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In Illustrator CS5 Essential Training, author Mordy Golding explains the core concepts and techniques that apply to any workflow in Illustrator, whether designing for print, the web, or assets for other applications. This course includes a detailed explanation of the elements that make up vector graphics—paths, strokes, and fills—and shows how to use each of the Illustrator drawing tools. Also demonstrated are techniques for combining and cleaning up paths, organizing paths into groups and layers, text editing, working with color, effects, and much more. Exercise files accompany the course.
In concept, the Color Guide is great. It allows you to select a color in your Swatches panel and instantly generate many different variations of that color, all that work well inside of your design. However, many times the designer is forced to work within certain limitations of what colors they can use. For example, right now, I'm working inside of a CMYK document. If I think about the world or the Web or the screen, where RGB offers me far more colors to work with, especially bright colors, it doesn't really help me if the Color Guide suggests a really bright color that I can't achieve in a CMYK workflow. Or maybe I'm working in some kind of a Web-safe workflow where I only want to use one of the 216 Web-safe Colors.
Or maybe I'm creating some kind of design that's going to be printed via screen printing on a T-shirt, and in that case I need to only use spot colors, and I want to use colors from the Pantone Color Library. How can I get a Color Guide to work for me in those cases? Well that brings us to what I believe is one of the most powerful parts of the Color Guide: the ability to limit which color ranges it can work with. You see right now, by default, the Color Guide is using the entire RGB Color Spectrum to make color suggestions.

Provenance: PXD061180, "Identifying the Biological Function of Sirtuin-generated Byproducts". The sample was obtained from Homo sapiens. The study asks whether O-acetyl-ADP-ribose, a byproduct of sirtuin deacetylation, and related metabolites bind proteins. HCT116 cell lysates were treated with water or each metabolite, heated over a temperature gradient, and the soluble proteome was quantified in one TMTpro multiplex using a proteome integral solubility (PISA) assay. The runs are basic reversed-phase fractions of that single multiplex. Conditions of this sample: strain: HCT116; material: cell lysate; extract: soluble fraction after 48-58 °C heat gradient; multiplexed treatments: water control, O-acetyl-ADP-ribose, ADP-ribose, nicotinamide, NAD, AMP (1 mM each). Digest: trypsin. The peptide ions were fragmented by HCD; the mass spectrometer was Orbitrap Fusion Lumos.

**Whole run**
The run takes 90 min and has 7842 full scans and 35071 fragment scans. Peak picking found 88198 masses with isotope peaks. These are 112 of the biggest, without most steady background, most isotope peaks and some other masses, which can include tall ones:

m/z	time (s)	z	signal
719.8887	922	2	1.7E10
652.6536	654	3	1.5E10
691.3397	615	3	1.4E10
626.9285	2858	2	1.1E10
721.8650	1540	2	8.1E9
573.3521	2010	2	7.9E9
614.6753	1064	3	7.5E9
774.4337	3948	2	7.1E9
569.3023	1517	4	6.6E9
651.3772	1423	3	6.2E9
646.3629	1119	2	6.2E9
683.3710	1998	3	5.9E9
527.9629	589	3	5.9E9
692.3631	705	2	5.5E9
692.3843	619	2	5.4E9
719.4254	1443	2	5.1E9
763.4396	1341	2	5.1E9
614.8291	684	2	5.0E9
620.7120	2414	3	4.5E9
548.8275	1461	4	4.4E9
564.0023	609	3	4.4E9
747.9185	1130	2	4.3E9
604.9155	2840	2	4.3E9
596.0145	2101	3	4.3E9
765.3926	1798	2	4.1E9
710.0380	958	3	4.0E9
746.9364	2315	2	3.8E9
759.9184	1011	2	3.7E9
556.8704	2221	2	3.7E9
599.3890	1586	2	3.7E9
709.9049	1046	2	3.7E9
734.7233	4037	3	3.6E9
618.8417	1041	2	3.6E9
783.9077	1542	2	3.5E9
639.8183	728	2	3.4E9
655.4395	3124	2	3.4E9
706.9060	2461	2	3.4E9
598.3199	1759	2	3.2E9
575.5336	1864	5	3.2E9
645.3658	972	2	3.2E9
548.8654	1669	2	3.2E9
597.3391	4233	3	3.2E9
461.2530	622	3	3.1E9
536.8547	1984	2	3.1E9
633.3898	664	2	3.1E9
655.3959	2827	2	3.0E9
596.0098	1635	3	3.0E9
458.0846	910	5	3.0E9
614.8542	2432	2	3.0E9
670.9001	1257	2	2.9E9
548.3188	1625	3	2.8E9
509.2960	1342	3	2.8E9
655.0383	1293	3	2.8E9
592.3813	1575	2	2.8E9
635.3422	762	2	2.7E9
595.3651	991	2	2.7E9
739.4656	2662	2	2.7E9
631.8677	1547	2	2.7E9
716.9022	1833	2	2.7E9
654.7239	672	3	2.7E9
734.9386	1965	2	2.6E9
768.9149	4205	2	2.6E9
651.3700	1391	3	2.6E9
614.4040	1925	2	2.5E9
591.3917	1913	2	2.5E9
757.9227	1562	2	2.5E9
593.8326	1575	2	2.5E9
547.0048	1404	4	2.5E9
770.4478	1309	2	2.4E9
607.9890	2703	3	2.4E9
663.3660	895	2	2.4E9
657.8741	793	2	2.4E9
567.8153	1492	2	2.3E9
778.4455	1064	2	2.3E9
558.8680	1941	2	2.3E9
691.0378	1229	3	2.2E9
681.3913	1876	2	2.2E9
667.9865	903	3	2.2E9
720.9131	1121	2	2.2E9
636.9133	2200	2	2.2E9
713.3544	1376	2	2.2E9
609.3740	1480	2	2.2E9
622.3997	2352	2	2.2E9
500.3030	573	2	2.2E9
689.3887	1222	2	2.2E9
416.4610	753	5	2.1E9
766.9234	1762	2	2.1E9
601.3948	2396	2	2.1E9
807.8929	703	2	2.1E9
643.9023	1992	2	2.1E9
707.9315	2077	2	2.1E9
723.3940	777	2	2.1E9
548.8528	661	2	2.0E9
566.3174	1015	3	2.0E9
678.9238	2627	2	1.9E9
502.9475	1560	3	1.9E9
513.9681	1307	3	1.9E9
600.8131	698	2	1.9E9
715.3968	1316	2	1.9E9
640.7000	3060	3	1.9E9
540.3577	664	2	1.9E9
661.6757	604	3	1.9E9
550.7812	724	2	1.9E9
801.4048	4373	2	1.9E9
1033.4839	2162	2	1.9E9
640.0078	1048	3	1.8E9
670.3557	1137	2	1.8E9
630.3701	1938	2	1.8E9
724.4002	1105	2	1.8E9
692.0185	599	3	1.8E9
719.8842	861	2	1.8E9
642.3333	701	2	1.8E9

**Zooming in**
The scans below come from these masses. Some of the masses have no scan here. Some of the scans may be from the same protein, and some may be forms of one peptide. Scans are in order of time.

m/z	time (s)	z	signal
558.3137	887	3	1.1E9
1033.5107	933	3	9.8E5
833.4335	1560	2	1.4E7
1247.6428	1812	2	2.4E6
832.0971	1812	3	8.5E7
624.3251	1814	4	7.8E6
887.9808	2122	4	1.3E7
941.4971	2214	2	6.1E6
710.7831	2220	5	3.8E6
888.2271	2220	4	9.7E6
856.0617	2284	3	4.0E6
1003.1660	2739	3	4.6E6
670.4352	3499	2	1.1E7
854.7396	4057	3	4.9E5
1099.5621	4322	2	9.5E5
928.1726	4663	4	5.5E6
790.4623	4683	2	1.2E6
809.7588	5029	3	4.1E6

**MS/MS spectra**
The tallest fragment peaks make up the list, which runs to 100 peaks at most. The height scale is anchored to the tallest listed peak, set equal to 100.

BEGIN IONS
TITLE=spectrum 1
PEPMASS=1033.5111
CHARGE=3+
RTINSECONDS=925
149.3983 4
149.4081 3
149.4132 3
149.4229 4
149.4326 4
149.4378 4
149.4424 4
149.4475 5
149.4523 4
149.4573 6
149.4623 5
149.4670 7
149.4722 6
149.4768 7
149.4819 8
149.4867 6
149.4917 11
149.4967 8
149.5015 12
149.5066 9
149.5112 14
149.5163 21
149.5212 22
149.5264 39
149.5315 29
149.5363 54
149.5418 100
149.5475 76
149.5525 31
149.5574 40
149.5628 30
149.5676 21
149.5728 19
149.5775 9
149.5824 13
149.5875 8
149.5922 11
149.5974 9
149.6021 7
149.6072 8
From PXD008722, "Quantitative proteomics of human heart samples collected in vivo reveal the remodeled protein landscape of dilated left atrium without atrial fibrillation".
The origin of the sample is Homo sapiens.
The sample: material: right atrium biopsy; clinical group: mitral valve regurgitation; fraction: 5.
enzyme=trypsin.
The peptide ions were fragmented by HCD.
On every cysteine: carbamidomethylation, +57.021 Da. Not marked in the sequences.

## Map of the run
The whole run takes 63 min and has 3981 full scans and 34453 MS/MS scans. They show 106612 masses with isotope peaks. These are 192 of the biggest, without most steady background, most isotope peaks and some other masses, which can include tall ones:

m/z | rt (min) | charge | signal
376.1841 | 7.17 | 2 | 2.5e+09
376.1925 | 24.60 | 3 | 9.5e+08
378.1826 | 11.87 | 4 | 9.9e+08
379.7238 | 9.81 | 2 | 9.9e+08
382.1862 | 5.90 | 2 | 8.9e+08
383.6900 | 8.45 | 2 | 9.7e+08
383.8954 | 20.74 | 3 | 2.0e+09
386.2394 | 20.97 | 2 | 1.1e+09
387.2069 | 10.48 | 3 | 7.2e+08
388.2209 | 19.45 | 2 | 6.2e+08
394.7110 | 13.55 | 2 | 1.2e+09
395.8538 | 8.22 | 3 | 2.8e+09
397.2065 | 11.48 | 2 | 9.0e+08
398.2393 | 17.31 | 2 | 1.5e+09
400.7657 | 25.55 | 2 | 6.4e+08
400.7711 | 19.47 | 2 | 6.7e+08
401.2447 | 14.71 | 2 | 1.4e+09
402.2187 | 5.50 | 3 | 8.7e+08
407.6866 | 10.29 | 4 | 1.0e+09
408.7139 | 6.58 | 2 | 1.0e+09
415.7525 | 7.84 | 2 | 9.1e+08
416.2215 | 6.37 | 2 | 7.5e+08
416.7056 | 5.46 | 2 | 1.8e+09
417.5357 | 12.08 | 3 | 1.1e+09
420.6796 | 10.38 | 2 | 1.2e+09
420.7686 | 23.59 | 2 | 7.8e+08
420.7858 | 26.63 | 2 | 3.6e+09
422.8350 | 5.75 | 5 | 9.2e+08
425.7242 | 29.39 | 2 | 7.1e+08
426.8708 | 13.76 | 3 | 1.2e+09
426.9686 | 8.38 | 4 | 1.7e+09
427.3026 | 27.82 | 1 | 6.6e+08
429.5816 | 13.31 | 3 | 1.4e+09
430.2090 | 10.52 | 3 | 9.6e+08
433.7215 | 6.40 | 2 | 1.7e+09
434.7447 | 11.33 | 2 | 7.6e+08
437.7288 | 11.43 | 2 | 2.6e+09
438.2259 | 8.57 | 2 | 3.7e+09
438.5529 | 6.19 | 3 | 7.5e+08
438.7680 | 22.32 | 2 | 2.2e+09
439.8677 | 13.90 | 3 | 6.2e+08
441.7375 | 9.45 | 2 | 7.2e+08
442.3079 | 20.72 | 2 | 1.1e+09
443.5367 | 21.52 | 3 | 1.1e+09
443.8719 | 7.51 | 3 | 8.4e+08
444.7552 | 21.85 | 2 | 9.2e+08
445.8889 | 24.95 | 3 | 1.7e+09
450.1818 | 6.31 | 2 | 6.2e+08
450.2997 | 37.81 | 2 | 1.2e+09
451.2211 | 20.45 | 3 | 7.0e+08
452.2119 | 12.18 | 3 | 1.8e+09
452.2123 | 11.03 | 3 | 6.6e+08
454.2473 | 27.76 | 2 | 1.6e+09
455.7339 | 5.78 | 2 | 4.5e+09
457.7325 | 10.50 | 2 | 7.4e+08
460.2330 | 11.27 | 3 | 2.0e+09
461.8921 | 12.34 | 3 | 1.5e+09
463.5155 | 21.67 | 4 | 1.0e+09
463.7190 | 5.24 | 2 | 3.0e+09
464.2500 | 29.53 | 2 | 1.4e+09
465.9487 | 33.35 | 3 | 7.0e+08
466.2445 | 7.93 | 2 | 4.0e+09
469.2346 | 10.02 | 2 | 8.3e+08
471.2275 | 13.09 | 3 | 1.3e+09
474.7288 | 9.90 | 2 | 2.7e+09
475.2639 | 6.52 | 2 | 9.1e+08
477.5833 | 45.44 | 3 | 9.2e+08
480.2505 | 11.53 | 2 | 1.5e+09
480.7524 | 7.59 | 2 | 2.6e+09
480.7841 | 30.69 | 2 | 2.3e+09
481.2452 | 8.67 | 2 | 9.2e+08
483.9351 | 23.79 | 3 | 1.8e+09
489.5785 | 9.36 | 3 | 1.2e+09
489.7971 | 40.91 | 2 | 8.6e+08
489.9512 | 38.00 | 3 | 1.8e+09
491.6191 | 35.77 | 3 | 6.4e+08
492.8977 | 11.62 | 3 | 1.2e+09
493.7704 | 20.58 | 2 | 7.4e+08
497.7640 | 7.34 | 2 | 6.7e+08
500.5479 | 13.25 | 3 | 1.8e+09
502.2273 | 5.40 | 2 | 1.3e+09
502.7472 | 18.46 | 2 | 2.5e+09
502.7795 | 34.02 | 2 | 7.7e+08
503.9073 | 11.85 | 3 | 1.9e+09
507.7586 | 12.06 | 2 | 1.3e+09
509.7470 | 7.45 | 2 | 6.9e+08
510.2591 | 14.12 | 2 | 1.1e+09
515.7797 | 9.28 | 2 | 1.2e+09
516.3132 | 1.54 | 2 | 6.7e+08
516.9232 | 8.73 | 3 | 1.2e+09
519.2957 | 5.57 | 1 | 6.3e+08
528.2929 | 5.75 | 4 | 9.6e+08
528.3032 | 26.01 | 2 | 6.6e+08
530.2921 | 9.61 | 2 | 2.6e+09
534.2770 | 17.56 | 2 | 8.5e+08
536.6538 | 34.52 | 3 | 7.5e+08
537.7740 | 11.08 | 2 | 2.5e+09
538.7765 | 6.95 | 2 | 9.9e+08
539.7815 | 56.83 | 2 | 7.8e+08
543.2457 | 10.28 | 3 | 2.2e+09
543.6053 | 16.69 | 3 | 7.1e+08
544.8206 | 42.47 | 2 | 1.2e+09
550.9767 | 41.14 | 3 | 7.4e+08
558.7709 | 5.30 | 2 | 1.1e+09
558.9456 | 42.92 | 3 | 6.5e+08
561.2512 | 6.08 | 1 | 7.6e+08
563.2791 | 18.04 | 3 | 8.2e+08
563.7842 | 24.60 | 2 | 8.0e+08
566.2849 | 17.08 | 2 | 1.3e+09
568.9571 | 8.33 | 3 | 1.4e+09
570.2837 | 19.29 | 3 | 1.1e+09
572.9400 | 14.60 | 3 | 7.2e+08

So when I click on colors here inside of my Swatches panel, it's looking at the entire RGB Spectrum and making color suggestions. However, maybe I want to work specifically with Pantone colors. So these colors here are not the ones that I can use. It has a really long tooltip that reads, Limits the color group to colors in a swatch library. When I click on this, it may look like I'm just opening up some kind of a library like we did before, for example, Color Books > PANTONE solid coated.
But what's really happening is I'm loading this entire library into the Color Guide and at the same time telling the Color Guide to only make suggestions from this library, not from anywhere else. So if I know choose PANTONE solid coated, notice that all the suggestions that are coming from the Color Guide are now already Pantone Colors. If I know I want to use only Web-safe colors, I can click on the same icon, and at the bottom choose Web.
Since I see it says Web over here, I know that any color that I click on here, will set that as the base color in the Color Guide, but any suggested colors will all be Web safe colors. This is an incredibly powerful feature because, for example, I might take some colors that I've defined for a certain season, maybe again, as an Apparel Designer I have some Spring Fashion Colors, or I have some Fall Fashion Colors, and I only want to draw colors from that specific library. Well, I can load that Custom library right up here inside of the Color Guide, and now all of the colors that it suggests will only be from the library that I choose.
This means that the Color Guide now becomes my true partner in helping me choose the right colors for my design.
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